Tick, tick... boom! When Samuel Ross went to Hublot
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When it comes to defining his occupation, Samuel Ross is a fast-moving target. Is he an artist? An industrial designer? A sculptor, fashion designer, philanthropist?
The answer, to all, is yes. And, with the launch of his first Big Bang Tourbillon for Hublot, he can now add watch designer to that list. Executed in satin-finished titanium, paired with cochineal-coloured rubber, and visually defined by a honeycomb pattern of perforations, it recalls an elaborately designed trainer – which makes sense, given that Ross is a footwear designer too, having collaborated with Nike, Converse and others.
Born in Brixton, 30-year-old Ross studied graphic design and illustration at De Montfort University in Leicester before working as a product designer for Wilkinson and Beko Kettles. At 21, he was “discovered” on Instagram by the polymath Virgil Abloh, who took him on as an intern and then design assistant, where he worked on projects for Yeezy, Abloh’s own label Off-White, Hood By Air and Stüssy. In 2014, he launched his own luxury brand A-Cold-Wall*, through which he explores the various codes of the British class system – creating collections that contrast sports‑ and workwear with tailoring.
Ross remained close to Abloh, last speaking to the late Louis Vuitton menswear designer the day before he died in November 2021. Like his quondam mentor, Ross is the founder of a successful brand, a prolific collaborator, industrious, interdisciplinary and one of only a handful of black designers working in the fashion industry.
Ross’s litmus test for a project is that it needs to have what he calls “three points of discovery”, a trinity of characteristics that sets it apart from what already exists. With the watch – the first he’s ever designed – “it is the ergonomic rubber band; the perforated hexagonal patterning that filters throughout the entire product; and, if you hold this watch up to the light, you can see directly through it but you also get this beautiful shadow and depth, because of internal perforations throughout the watch. Those are the real focal points,” says Ross. “We totally redeveloped the look and feel of what really belongs to the Hublot portfolio.”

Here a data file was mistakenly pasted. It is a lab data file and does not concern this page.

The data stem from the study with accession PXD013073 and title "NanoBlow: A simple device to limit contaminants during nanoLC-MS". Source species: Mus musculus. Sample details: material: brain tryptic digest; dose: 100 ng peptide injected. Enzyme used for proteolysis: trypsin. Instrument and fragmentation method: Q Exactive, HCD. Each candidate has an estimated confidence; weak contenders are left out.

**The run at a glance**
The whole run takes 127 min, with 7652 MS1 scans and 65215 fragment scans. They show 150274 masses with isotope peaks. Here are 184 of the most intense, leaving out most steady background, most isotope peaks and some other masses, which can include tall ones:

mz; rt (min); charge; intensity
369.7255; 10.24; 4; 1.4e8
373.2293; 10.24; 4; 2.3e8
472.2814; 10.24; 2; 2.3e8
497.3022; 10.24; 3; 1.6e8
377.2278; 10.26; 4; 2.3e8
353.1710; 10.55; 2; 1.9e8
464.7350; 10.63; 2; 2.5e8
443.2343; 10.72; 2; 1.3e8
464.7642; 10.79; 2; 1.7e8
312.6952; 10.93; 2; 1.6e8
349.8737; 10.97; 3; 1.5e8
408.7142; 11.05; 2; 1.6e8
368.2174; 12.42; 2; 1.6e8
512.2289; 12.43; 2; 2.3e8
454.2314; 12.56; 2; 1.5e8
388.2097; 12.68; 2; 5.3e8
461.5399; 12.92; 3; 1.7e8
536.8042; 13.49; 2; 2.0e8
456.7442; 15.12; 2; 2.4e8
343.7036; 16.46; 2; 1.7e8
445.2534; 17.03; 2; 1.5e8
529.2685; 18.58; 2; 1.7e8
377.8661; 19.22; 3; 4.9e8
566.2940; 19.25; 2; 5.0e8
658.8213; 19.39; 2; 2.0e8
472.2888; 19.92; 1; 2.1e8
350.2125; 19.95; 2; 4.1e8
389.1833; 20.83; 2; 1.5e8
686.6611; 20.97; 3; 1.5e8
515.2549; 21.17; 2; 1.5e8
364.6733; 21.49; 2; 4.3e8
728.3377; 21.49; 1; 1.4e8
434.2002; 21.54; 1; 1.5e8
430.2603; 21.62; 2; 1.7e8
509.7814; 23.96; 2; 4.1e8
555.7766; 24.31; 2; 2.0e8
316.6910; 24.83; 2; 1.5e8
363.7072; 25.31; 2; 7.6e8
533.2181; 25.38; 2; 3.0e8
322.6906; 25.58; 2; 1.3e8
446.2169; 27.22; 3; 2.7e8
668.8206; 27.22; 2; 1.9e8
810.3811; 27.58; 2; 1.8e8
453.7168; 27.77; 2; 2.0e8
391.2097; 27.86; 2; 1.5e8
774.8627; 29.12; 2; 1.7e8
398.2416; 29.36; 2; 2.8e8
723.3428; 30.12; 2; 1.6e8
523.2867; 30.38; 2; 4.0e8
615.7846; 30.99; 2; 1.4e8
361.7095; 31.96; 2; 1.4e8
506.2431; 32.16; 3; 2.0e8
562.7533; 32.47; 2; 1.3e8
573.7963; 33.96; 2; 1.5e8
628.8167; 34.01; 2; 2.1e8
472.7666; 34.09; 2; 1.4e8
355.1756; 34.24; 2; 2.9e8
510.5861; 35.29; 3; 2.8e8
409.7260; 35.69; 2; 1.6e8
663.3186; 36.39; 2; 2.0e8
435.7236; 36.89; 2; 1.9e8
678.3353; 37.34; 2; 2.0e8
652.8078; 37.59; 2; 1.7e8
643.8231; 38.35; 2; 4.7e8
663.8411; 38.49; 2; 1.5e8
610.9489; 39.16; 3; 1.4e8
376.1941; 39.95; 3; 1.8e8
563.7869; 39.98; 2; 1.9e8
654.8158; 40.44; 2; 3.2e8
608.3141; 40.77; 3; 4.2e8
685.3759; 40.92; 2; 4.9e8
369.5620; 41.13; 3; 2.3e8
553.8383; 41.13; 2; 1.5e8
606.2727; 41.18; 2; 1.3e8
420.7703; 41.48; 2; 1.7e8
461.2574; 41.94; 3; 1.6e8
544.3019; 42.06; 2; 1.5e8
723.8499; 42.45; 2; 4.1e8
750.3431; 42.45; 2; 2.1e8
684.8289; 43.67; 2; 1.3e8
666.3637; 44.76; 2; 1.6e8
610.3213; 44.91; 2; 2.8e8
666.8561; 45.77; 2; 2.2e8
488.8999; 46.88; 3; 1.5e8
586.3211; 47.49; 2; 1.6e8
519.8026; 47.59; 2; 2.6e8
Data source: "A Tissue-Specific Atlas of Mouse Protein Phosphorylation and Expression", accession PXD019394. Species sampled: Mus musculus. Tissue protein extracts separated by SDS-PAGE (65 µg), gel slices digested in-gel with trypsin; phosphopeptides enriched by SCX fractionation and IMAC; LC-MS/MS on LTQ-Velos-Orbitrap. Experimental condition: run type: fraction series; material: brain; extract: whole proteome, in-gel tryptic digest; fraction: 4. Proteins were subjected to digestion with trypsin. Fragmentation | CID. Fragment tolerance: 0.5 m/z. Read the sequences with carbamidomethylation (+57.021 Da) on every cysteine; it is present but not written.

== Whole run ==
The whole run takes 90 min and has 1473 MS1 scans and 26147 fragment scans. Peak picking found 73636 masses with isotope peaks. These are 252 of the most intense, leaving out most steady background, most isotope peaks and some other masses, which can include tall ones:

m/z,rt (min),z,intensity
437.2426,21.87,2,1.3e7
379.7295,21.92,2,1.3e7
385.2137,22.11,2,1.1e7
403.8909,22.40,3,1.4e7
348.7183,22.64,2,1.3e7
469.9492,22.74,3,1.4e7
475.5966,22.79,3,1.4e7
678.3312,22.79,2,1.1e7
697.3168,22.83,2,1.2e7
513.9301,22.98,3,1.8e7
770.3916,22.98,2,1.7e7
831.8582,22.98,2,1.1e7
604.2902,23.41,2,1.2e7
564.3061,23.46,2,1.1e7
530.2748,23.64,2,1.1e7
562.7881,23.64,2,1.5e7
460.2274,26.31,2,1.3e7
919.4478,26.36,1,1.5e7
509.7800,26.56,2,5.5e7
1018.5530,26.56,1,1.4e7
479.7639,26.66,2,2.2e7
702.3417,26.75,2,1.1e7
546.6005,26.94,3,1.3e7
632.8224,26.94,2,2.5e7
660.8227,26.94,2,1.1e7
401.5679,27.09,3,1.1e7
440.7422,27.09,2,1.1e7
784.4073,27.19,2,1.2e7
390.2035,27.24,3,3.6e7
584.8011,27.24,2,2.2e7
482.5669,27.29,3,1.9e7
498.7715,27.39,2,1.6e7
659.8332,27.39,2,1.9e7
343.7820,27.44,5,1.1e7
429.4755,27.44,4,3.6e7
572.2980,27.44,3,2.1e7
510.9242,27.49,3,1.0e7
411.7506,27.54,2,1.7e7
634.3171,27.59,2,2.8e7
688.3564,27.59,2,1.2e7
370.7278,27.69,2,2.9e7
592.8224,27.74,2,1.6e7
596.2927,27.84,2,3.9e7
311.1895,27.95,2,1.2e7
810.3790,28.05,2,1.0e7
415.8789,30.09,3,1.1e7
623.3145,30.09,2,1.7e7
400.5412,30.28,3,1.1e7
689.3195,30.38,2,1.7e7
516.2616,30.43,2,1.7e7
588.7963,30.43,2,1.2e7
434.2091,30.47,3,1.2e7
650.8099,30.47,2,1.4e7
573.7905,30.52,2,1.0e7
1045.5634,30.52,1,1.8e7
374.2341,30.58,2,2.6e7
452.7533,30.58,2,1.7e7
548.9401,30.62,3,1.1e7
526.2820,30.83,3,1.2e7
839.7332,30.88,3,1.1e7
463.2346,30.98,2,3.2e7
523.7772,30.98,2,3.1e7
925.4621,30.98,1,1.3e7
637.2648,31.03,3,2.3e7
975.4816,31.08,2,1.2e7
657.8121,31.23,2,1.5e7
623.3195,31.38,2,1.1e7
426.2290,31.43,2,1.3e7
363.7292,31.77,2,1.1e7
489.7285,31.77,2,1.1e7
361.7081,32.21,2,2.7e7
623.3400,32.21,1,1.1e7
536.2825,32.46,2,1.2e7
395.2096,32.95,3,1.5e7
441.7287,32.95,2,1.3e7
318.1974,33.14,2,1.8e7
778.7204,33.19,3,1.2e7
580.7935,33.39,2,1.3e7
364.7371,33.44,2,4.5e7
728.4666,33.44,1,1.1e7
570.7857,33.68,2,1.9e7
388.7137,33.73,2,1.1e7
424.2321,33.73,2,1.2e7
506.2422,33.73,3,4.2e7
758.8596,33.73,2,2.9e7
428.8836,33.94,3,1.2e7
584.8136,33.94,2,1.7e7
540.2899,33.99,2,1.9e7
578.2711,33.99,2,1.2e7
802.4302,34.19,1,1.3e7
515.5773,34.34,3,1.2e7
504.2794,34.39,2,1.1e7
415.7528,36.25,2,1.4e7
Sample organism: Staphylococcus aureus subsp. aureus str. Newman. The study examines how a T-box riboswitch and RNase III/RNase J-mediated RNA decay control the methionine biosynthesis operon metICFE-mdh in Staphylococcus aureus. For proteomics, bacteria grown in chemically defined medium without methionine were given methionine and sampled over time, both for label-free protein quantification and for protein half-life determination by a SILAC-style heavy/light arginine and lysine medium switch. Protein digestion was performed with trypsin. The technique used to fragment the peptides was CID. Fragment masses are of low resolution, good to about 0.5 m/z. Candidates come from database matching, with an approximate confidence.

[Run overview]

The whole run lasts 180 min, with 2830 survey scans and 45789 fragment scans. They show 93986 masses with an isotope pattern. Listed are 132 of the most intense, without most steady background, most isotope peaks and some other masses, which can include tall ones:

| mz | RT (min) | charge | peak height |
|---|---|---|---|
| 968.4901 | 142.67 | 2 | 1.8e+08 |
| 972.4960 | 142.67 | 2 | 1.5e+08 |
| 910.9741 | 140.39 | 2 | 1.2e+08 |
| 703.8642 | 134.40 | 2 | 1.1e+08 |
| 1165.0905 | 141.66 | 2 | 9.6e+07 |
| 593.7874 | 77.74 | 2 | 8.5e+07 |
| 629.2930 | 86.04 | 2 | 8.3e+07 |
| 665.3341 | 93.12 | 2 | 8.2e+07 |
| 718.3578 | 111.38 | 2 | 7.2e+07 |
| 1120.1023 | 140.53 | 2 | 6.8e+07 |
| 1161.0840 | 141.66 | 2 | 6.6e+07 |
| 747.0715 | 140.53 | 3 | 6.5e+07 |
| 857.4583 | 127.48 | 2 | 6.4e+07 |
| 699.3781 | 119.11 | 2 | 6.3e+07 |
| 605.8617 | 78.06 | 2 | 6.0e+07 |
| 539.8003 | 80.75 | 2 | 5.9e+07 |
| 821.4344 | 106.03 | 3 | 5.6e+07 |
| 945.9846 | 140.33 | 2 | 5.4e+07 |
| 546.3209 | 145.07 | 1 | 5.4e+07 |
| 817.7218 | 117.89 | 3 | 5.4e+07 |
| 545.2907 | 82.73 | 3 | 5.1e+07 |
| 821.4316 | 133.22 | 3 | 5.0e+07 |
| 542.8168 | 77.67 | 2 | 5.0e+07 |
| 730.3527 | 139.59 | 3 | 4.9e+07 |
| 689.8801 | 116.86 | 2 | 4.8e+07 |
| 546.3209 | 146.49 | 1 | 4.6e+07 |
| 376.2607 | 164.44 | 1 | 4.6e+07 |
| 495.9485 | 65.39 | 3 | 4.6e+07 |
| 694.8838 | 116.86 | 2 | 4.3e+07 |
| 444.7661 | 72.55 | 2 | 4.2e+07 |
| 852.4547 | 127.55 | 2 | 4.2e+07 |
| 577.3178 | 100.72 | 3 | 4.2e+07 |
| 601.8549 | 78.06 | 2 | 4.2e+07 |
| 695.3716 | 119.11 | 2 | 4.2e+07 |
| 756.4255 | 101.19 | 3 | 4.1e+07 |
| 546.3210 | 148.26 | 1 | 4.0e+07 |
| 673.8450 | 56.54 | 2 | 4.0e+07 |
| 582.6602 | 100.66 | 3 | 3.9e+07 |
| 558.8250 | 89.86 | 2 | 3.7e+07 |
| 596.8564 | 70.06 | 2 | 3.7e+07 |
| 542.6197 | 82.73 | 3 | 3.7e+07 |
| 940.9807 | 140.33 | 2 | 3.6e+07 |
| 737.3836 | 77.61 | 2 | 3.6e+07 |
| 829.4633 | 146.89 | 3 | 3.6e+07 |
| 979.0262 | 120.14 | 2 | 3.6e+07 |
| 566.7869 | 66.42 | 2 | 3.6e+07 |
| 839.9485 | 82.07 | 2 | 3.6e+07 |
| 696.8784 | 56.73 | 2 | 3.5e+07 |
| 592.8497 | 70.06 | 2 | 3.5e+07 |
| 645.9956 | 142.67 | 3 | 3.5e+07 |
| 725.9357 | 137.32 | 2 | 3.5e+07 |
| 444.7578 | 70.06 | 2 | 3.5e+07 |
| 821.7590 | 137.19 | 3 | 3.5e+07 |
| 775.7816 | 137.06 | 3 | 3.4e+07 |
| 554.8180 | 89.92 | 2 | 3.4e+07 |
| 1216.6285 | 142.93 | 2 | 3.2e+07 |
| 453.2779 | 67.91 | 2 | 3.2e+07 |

The Hublot Big Bang Tourbillon Samuel Ross, POA
With its extravagant aesthetic, Hublot seems a strange choice for a self-confessed minimalist but, as Ross explains, “There are ways that you can approach the semantics of what minimalism means. One could say it’s just down to the number of objects one owns, or it can be about focusing and distilling a level of concentration. It’s more the latter in this case, where the watch itself is deeply saturated, enriched with detailing and material conversations. But it’s a standalone sculptural item. You’re not going to see multiple iterations on style sheets and merch plans in coming years. That design is fixed.”
As well as being the youngest person with whom Hublot has collaborated, Ross also won the coveted Hublot design prize in 2019, and is an ambassador for the brand. “When we saw the way he works, we continued the discussion and decided to start working on a possible watch,” says Hublot CEO Ricardo Guadalupe. “The project took time, as this is something completely new in terms of design and construction. But the result is stunning.”
Ross is particularly proud that the collaboration extends beyond the product itself. He eschews the word holistic, preferring the term “end-to-end design”, likening the work on and around this watch to a “full-stack app. By that I mean we’re looking at the print materials that support the storytelling behind the innovation and process of the partnership.” The watch launches on 18 May in New York with a full-scale installation around it, “and there will be a layer of that behaviour, and experience, delivered globally within the London, Geneva and Tokyo boutiques. I think that is the real innovation,” says Ross.
“Samuel’s unique sense of aesthetics and form fits perfectly with our team’s approach to one-of-a-kind design,” says Guadalupe. “Hublot values experimental and innovative materials, and Samuel’s work is inherently based in these values. His transversal approach to texture, form, fashion and design represents a truly unique vision.”
Newness, says Ross, should be the aim of all collaborations; the sadness is that so many end in banality. “The series of collaborations that we’ve seen in the past few years have been absolutely awful. A general release product is the way that a consumer should be looking to go at this point unless one treats the process of design with serious respect and finds a way to apply newness to create something that did not exist before.”
“The future is more about how these partnerships with artists and designers take shape,” adds Ross. “It’s less about a shotgun approach to collaboration. It’s much more of an architectural practice, of layering an experience: a slower process with a longer throw of integration. The old way that luxury has been presented maybe isn’t applicable for the next generation’s needs and desires. There is a necessity and a desire for information and luxury to be contorted.”
“Big Bang Tourbillon Samuel Ross” is certainly a watch, but hold it up to the light and, in that dappled honeycomb shadow, it is possible to see the beginnings of a manifesto for a new type of luxury collaboration.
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